2. Ceramic armor comprising a light weight integral composite with an area density of 11.8 pounds per square foot consisting of a hot pressed ceramic face plate 0.360 inches thick having a composition of 92% magnesium oxide and 8% glass adapted to crack on impact of a projectile and bonded to a laminated plastic back-up plate 0.50 inches thick to absorb the reduced excess energy from impact due to the wider distribution of the force on the face plate so constructed and arranged that the cracking of the face plate produces a reduction in impact force per unit area and permits the materially lighter weight composite armor to afford 1.7 times the protection of standard steel armor of equal area density.
3. Ceramic armor comprising a light weight composite integral plate resistant to penetration by small arms projectiles, consisting of a hard frangible ceramic face plate of 92% magnesium oxide and 8% glass bonded to a reinforced plastic back-up plate, said face plate so constructed and arranged to perform on impact of projectile the functions of, shattering the projectile, cracking of the face plate to spread and reduce the impact force per unit area, and reducing the limits of excess force to be absorbed by the back-up plate due to the wider distribution of force by the face plate.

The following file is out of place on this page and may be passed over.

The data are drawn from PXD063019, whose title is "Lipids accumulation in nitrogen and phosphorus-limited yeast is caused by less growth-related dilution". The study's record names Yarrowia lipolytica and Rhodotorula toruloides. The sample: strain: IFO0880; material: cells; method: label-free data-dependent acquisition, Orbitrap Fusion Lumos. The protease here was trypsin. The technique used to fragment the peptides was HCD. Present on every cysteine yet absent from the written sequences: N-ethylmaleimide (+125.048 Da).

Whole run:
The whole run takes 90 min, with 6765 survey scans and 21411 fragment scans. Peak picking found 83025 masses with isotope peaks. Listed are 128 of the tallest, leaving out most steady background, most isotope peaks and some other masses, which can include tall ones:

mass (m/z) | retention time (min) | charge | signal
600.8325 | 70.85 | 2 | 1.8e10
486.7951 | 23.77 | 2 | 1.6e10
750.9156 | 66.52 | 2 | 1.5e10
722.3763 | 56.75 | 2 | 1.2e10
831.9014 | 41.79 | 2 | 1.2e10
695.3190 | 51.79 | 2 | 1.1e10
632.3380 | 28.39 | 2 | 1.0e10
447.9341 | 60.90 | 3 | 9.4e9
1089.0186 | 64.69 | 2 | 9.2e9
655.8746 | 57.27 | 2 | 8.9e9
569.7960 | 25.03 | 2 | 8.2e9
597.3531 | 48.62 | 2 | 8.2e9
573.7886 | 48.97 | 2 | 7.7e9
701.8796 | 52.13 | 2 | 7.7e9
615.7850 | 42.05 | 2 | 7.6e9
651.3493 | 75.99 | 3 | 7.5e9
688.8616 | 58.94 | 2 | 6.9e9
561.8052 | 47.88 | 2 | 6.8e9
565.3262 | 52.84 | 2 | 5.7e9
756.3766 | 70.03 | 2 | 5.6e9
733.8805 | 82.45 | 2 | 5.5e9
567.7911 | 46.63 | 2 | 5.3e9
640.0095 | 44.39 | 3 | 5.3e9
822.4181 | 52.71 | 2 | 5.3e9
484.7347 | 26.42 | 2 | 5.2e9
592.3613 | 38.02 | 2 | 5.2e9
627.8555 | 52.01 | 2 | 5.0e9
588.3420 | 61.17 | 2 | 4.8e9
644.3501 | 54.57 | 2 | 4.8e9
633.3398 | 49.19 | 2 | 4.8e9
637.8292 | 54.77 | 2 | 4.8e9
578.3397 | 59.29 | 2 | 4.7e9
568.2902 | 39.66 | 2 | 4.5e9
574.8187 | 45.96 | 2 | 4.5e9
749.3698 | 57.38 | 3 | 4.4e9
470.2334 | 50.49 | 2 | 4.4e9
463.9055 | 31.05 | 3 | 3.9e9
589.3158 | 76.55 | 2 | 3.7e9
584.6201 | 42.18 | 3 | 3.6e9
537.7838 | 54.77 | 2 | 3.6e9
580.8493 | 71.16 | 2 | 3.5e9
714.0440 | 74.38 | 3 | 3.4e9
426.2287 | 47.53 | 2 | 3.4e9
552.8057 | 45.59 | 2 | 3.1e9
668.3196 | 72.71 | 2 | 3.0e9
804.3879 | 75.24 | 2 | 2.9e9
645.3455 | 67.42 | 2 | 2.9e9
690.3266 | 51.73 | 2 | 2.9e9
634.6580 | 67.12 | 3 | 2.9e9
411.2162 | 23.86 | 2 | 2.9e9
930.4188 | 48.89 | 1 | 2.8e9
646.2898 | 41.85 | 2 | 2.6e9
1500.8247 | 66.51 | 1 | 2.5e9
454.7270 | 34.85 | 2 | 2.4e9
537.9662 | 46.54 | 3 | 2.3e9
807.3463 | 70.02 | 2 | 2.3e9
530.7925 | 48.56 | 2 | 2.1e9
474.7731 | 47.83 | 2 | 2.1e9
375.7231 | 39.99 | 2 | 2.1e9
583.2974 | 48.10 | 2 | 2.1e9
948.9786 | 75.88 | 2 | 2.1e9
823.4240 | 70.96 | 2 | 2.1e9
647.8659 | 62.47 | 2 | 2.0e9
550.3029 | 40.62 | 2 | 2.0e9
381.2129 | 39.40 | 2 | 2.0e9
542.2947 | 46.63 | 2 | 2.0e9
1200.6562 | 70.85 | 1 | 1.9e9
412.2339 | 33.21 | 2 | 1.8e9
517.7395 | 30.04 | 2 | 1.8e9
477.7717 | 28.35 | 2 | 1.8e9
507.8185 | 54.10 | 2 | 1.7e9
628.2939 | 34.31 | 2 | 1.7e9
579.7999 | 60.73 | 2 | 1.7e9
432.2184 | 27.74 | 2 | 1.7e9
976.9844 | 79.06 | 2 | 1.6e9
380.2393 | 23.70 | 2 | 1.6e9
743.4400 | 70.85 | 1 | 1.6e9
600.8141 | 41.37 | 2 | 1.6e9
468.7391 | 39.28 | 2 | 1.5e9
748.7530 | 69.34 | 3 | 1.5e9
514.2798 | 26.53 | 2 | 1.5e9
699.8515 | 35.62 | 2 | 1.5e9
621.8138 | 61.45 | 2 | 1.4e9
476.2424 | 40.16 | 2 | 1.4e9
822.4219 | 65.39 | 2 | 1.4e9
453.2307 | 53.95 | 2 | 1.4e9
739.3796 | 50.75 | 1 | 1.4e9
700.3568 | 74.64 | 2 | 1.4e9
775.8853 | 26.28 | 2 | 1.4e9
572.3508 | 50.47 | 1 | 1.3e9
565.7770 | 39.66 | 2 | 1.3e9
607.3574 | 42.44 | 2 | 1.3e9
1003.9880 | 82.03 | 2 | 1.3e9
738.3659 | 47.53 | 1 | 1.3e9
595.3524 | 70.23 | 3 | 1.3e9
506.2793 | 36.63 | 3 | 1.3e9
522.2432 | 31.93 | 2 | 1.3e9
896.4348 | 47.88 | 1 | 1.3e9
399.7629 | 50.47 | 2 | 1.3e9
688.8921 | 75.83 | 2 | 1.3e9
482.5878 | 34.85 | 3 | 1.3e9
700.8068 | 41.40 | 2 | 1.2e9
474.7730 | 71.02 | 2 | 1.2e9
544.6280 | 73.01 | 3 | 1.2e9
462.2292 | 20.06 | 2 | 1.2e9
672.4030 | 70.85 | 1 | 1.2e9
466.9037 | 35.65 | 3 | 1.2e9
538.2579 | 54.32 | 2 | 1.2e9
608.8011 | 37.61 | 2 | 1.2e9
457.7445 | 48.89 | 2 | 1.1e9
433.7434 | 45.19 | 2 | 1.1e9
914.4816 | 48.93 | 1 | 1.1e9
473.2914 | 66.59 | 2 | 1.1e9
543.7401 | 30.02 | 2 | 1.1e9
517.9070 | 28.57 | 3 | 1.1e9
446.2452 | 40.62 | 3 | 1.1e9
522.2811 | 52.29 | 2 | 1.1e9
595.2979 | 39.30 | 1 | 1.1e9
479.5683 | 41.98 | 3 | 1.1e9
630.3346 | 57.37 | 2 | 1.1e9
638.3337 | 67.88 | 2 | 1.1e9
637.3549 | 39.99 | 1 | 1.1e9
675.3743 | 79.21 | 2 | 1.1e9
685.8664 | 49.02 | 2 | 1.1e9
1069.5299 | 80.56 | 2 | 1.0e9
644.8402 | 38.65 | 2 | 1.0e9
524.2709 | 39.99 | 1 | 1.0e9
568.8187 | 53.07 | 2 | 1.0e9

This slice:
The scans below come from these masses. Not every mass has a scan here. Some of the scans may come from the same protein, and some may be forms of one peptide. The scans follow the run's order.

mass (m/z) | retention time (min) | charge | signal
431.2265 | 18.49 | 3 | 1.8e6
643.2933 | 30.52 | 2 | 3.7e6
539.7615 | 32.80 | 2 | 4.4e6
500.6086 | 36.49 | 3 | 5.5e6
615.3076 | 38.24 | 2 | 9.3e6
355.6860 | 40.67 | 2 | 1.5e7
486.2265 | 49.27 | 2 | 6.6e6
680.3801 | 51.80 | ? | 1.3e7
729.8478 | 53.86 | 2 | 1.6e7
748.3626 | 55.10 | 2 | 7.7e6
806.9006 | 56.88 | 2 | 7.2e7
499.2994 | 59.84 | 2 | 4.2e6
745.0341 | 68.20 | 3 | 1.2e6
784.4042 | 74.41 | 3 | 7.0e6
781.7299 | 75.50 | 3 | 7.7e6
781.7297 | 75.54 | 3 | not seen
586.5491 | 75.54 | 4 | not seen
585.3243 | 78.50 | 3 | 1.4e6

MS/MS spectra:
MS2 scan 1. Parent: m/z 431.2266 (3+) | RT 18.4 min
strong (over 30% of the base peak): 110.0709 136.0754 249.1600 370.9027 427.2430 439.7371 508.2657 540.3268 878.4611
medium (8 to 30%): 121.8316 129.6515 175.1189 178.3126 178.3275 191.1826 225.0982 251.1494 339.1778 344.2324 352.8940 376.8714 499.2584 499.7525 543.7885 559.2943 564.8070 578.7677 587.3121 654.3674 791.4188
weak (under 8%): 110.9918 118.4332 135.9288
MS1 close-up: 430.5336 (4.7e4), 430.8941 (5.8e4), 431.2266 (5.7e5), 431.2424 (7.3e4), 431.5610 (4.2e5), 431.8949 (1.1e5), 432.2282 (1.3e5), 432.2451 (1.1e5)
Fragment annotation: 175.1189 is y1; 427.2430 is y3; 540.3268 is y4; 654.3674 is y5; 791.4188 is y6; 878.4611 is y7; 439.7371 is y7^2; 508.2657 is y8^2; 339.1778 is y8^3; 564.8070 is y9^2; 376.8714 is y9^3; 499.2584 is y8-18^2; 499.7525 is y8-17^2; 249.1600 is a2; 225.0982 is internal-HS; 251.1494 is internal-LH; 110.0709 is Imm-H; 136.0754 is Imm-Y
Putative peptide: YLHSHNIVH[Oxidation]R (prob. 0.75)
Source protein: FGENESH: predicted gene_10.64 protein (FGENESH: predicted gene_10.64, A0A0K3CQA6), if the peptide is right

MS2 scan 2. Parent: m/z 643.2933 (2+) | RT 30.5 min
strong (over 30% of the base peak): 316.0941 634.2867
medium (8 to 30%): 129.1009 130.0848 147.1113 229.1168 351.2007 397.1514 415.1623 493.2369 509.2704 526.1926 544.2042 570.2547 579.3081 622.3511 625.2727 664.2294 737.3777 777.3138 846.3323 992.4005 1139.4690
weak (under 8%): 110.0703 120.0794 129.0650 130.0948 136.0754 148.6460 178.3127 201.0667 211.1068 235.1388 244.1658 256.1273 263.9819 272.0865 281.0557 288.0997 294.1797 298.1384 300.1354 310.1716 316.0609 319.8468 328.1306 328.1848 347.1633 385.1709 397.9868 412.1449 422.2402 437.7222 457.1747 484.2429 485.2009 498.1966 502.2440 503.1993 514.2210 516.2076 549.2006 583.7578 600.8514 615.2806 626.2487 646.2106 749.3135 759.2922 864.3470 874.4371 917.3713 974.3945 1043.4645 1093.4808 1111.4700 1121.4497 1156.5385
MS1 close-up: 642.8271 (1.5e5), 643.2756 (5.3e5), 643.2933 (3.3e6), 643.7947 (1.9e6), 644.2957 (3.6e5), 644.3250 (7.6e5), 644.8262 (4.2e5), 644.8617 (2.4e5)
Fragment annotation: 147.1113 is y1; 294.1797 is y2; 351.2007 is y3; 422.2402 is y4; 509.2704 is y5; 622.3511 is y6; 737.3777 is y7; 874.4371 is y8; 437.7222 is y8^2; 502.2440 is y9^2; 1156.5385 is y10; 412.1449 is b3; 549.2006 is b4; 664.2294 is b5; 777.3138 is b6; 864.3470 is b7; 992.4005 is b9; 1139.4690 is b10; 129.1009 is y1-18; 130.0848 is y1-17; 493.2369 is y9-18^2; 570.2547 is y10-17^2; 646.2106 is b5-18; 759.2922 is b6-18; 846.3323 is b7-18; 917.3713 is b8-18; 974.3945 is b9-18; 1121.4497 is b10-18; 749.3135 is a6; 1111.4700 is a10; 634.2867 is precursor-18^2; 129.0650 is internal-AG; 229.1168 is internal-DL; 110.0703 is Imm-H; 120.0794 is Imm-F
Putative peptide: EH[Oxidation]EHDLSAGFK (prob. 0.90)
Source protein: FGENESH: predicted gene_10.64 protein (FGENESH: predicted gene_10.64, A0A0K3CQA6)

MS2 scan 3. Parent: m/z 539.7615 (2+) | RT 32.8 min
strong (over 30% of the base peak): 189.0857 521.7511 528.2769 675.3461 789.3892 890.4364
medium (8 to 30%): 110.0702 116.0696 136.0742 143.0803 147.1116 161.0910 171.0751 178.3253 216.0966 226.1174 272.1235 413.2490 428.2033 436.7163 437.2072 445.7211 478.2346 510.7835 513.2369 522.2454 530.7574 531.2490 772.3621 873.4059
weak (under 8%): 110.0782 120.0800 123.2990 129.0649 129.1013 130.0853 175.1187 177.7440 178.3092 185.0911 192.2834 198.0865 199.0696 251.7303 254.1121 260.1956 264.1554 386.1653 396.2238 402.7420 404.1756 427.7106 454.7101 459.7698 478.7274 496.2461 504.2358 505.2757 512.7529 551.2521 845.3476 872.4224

Description

The invention described herein may be manufactured and used by or for the Government for governmental purposes, without the payment to me of any royalty thereon.

This invention relates to materially lighter weight armor designed particularly for aircraft where weight is of vital importance.

Standard steel armor due to the excess weight involved is not adaptable for protection of aircraft.

It is therefore the object of this invention to provide ceramic armor which is materially lighter and affords better protection than standard steel armor against small arms projectiles.